Aimée Borlaise is tonight’s MC, taking to the stage with some unfortunate news to start the show. Troubadette is ill and can’t make it to Nelson to perform. But we are promised we will still have some music during the show, and Aimée gets the crowd to help her film a heartwarming message wishing Troubadette well.

Aimée is a relaxed and charming MC, able to quickly warm the crowd up with off the cuff jokes and a story about her travels to Nelson. The audience interaction is fun and light-hearted. It gets the crowd joining in together so nobody feels uncomfortable or isolated. Aimée is good at ensuring the order of the night runs smoothly and keeping the energy up during the night, between acts. She is always able to maintain the audience’s attention yet never steals the spotlight from the other acts of the night: the mark of a good MC. I particularly enjoy the song she sings with Molly Wilkin, featuring a ukulele and some adult material, fulfilling the promise that even without Troubadette we still get to experience a little bit of musical magic.

Molly Wilkin is the first standup act. Straight away, I love Molly’s energy – quirky, bubbly and exuberant. She brings up some interesting topics I’ve never heard discussed before, attacking them with clever abstract thinking. There is more relatable content as well, still delivered with Molly’s unique perspective. She talks about family, personal life and the struggles to make friends when you’re an introvert. She jumps quickly from subject to subject – I would love to see some of her bits developed more fully, so we can hear what other interesting things she has to say on a topic before moving on. Nevertheless, I enjoy her tangents and she has strong punchlines, good throwaway lines as well, and knows how to end her set with a big laugh.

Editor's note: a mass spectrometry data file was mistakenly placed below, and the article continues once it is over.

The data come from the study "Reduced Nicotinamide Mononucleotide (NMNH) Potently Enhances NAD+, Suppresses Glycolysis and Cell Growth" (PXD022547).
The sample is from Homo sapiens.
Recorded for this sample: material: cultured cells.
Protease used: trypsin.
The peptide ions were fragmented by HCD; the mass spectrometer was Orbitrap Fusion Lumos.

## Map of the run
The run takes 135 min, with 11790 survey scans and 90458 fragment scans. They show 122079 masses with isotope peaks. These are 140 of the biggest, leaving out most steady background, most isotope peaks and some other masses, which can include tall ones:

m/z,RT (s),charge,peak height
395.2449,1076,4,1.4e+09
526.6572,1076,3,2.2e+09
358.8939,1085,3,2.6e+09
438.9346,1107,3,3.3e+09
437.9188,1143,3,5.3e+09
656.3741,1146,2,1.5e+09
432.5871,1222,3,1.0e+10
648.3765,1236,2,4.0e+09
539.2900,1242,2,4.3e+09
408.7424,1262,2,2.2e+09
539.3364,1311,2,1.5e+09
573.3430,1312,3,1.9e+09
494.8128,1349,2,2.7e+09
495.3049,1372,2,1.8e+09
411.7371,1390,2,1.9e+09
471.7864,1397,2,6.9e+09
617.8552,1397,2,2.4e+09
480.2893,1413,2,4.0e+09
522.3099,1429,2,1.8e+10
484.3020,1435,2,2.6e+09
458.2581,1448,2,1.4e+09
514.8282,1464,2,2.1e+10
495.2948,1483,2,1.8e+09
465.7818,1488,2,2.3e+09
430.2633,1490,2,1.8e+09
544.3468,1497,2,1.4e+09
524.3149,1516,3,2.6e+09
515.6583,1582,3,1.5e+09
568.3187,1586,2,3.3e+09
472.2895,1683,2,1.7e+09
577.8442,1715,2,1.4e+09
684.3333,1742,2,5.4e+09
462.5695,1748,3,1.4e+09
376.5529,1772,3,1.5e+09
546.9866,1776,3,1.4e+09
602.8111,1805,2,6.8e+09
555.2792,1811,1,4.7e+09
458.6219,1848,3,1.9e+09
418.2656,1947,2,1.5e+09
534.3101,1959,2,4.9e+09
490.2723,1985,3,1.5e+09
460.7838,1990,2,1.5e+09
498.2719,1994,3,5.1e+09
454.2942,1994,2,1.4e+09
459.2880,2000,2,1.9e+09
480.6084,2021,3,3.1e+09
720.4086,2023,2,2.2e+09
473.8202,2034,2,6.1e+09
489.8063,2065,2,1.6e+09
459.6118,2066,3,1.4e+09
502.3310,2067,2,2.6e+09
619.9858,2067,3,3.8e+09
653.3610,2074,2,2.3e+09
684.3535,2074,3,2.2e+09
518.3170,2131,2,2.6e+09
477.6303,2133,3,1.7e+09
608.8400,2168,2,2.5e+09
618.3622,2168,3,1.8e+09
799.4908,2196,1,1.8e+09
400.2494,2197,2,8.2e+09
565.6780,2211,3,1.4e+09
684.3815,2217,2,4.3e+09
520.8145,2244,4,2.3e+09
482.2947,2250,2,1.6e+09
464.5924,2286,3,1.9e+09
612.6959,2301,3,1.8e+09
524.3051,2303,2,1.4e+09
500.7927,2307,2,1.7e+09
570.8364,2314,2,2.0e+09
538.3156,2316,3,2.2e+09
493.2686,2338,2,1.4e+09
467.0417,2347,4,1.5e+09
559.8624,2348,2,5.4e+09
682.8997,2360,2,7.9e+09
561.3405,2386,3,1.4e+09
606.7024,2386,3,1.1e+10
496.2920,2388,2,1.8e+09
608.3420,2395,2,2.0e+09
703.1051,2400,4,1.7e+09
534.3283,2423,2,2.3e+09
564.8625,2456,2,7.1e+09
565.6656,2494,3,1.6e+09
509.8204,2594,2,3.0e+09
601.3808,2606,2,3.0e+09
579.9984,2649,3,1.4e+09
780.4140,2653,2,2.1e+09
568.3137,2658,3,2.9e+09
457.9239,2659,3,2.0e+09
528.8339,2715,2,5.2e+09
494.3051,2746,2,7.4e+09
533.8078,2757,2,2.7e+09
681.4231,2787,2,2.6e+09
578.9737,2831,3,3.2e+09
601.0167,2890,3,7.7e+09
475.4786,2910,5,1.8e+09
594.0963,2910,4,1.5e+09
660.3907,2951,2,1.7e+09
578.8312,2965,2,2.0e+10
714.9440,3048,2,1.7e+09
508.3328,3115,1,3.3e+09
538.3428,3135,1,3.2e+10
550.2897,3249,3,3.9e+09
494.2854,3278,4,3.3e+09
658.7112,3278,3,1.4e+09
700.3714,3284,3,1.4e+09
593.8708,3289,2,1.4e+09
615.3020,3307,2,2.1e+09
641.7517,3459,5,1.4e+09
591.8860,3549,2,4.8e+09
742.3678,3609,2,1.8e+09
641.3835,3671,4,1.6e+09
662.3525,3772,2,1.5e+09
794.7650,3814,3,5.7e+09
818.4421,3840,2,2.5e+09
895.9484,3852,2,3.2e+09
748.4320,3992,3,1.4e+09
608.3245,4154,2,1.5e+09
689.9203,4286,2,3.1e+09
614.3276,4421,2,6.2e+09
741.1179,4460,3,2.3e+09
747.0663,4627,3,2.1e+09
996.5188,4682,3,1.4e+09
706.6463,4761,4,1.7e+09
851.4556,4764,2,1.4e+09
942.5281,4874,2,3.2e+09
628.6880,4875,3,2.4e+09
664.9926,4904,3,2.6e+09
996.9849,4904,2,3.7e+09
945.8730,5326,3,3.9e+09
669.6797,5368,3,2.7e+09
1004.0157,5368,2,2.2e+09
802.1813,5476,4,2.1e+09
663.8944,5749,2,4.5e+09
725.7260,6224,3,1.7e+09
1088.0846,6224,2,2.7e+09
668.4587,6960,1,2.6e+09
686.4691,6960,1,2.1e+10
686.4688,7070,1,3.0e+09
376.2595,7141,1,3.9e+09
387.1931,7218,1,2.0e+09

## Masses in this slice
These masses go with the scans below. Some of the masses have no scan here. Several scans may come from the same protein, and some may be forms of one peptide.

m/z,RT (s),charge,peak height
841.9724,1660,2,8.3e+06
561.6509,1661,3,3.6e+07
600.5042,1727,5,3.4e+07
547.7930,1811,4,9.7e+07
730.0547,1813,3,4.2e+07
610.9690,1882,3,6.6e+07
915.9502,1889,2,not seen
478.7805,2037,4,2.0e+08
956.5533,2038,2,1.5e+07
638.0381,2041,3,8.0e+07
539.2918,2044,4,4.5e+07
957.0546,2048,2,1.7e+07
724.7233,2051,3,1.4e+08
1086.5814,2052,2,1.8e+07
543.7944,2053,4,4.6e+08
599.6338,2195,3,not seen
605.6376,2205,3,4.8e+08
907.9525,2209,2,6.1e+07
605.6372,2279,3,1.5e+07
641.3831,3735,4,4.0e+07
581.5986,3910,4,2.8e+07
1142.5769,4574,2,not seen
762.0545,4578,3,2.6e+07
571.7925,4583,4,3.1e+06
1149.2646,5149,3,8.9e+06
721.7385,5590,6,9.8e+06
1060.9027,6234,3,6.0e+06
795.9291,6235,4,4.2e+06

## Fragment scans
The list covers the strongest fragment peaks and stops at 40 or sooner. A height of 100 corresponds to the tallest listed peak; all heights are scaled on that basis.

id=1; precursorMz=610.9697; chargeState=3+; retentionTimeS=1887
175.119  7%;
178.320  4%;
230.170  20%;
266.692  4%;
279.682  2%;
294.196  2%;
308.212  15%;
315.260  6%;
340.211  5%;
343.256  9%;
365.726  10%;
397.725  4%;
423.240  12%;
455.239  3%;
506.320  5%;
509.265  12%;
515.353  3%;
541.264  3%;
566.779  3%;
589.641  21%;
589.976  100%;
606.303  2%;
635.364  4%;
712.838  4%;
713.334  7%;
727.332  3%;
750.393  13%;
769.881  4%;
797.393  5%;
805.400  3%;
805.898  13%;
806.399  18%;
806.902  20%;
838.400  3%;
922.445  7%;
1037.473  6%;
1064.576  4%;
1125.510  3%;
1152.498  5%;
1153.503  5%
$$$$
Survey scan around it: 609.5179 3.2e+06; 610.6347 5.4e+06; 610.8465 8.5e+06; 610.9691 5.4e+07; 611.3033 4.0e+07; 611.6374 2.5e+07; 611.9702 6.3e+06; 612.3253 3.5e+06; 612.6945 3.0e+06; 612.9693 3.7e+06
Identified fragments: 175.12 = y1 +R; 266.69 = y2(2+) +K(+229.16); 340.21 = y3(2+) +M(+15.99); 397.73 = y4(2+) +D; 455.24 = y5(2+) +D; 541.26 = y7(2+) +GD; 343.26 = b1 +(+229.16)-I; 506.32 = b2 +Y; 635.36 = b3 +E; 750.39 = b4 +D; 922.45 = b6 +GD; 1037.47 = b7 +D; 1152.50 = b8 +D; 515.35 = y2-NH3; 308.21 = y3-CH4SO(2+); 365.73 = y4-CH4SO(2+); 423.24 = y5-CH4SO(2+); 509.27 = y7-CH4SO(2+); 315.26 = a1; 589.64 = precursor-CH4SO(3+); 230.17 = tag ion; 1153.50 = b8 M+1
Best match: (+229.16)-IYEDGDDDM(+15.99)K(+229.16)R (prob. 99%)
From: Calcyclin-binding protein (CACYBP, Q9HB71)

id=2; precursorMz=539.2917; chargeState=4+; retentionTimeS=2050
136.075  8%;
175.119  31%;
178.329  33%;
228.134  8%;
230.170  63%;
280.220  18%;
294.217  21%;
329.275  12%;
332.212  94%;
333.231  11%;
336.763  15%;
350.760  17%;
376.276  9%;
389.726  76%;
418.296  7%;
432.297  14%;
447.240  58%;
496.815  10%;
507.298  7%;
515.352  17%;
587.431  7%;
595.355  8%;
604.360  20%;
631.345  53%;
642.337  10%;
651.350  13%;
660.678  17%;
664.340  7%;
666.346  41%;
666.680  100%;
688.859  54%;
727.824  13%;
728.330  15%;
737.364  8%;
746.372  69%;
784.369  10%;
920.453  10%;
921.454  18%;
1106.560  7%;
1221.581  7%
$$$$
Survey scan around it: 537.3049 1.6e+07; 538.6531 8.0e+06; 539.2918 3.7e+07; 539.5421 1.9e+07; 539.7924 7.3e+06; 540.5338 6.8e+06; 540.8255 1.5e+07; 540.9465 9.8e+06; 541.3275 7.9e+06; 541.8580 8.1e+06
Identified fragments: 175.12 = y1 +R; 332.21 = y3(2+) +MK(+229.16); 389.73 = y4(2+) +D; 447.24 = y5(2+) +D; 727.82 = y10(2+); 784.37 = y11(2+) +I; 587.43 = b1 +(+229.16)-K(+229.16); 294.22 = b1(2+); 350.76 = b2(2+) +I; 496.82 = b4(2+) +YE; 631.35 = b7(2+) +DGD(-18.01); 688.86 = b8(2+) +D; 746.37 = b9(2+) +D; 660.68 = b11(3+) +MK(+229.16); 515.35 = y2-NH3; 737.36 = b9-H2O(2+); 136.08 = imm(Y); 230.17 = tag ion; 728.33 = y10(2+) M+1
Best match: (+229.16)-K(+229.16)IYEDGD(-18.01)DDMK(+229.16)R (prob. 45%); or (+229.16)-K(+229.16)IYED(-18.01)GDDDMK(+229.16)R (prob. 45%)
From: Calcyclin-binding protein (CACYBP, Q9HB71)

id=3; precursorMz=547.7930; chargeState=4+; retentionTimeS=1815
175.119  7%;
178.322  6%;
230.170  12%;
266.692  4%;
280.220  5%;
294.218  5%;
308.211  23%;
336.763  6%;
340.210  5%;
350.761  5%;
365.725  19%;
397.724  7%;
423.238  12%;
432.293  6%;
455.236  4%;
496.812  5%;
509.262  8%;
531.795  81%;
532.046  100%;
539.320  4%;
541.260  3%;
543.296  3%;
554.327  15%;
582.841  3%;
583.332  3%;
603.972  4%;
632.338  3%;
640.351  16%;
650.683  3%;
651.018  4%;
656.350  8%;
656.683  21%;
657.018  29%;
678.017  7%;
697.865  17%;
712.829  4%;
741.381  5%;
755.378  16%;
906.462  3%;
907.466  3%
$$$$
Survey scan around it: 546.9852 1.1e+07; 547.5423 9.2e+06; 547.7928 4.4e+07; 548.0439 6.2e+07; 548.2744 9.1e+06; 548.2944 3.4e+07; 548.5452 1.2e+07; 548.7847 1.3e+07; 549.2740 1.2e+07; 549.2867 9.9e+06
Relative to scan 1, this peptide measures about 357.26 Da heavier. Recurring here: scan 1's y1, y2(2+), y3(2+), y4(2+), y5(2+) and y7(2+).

Sarah O’Connell is the next act. Anybody who has been to a comedy show in Nelson is likely to know that Sarah is a staple of the local comedy scene. It’s easy to see why – she commands a confident presence on stage with jokes that are simple but highly effective. She opens with a good wordplay joke and continues with ‘dirty’ humour, stories about her personal life and how to troll retail businesses (something anyone who has worked in retail will enjoy). While she seems to lose her train of thought once or twice, she manages to recover and deliver what is overall a strong set. I envy Sarah’s ability to be incredibly funny, seemingly without even having to try, though it is clear that a lot of hard work has gone into making Sarah the accomplished comedian she is.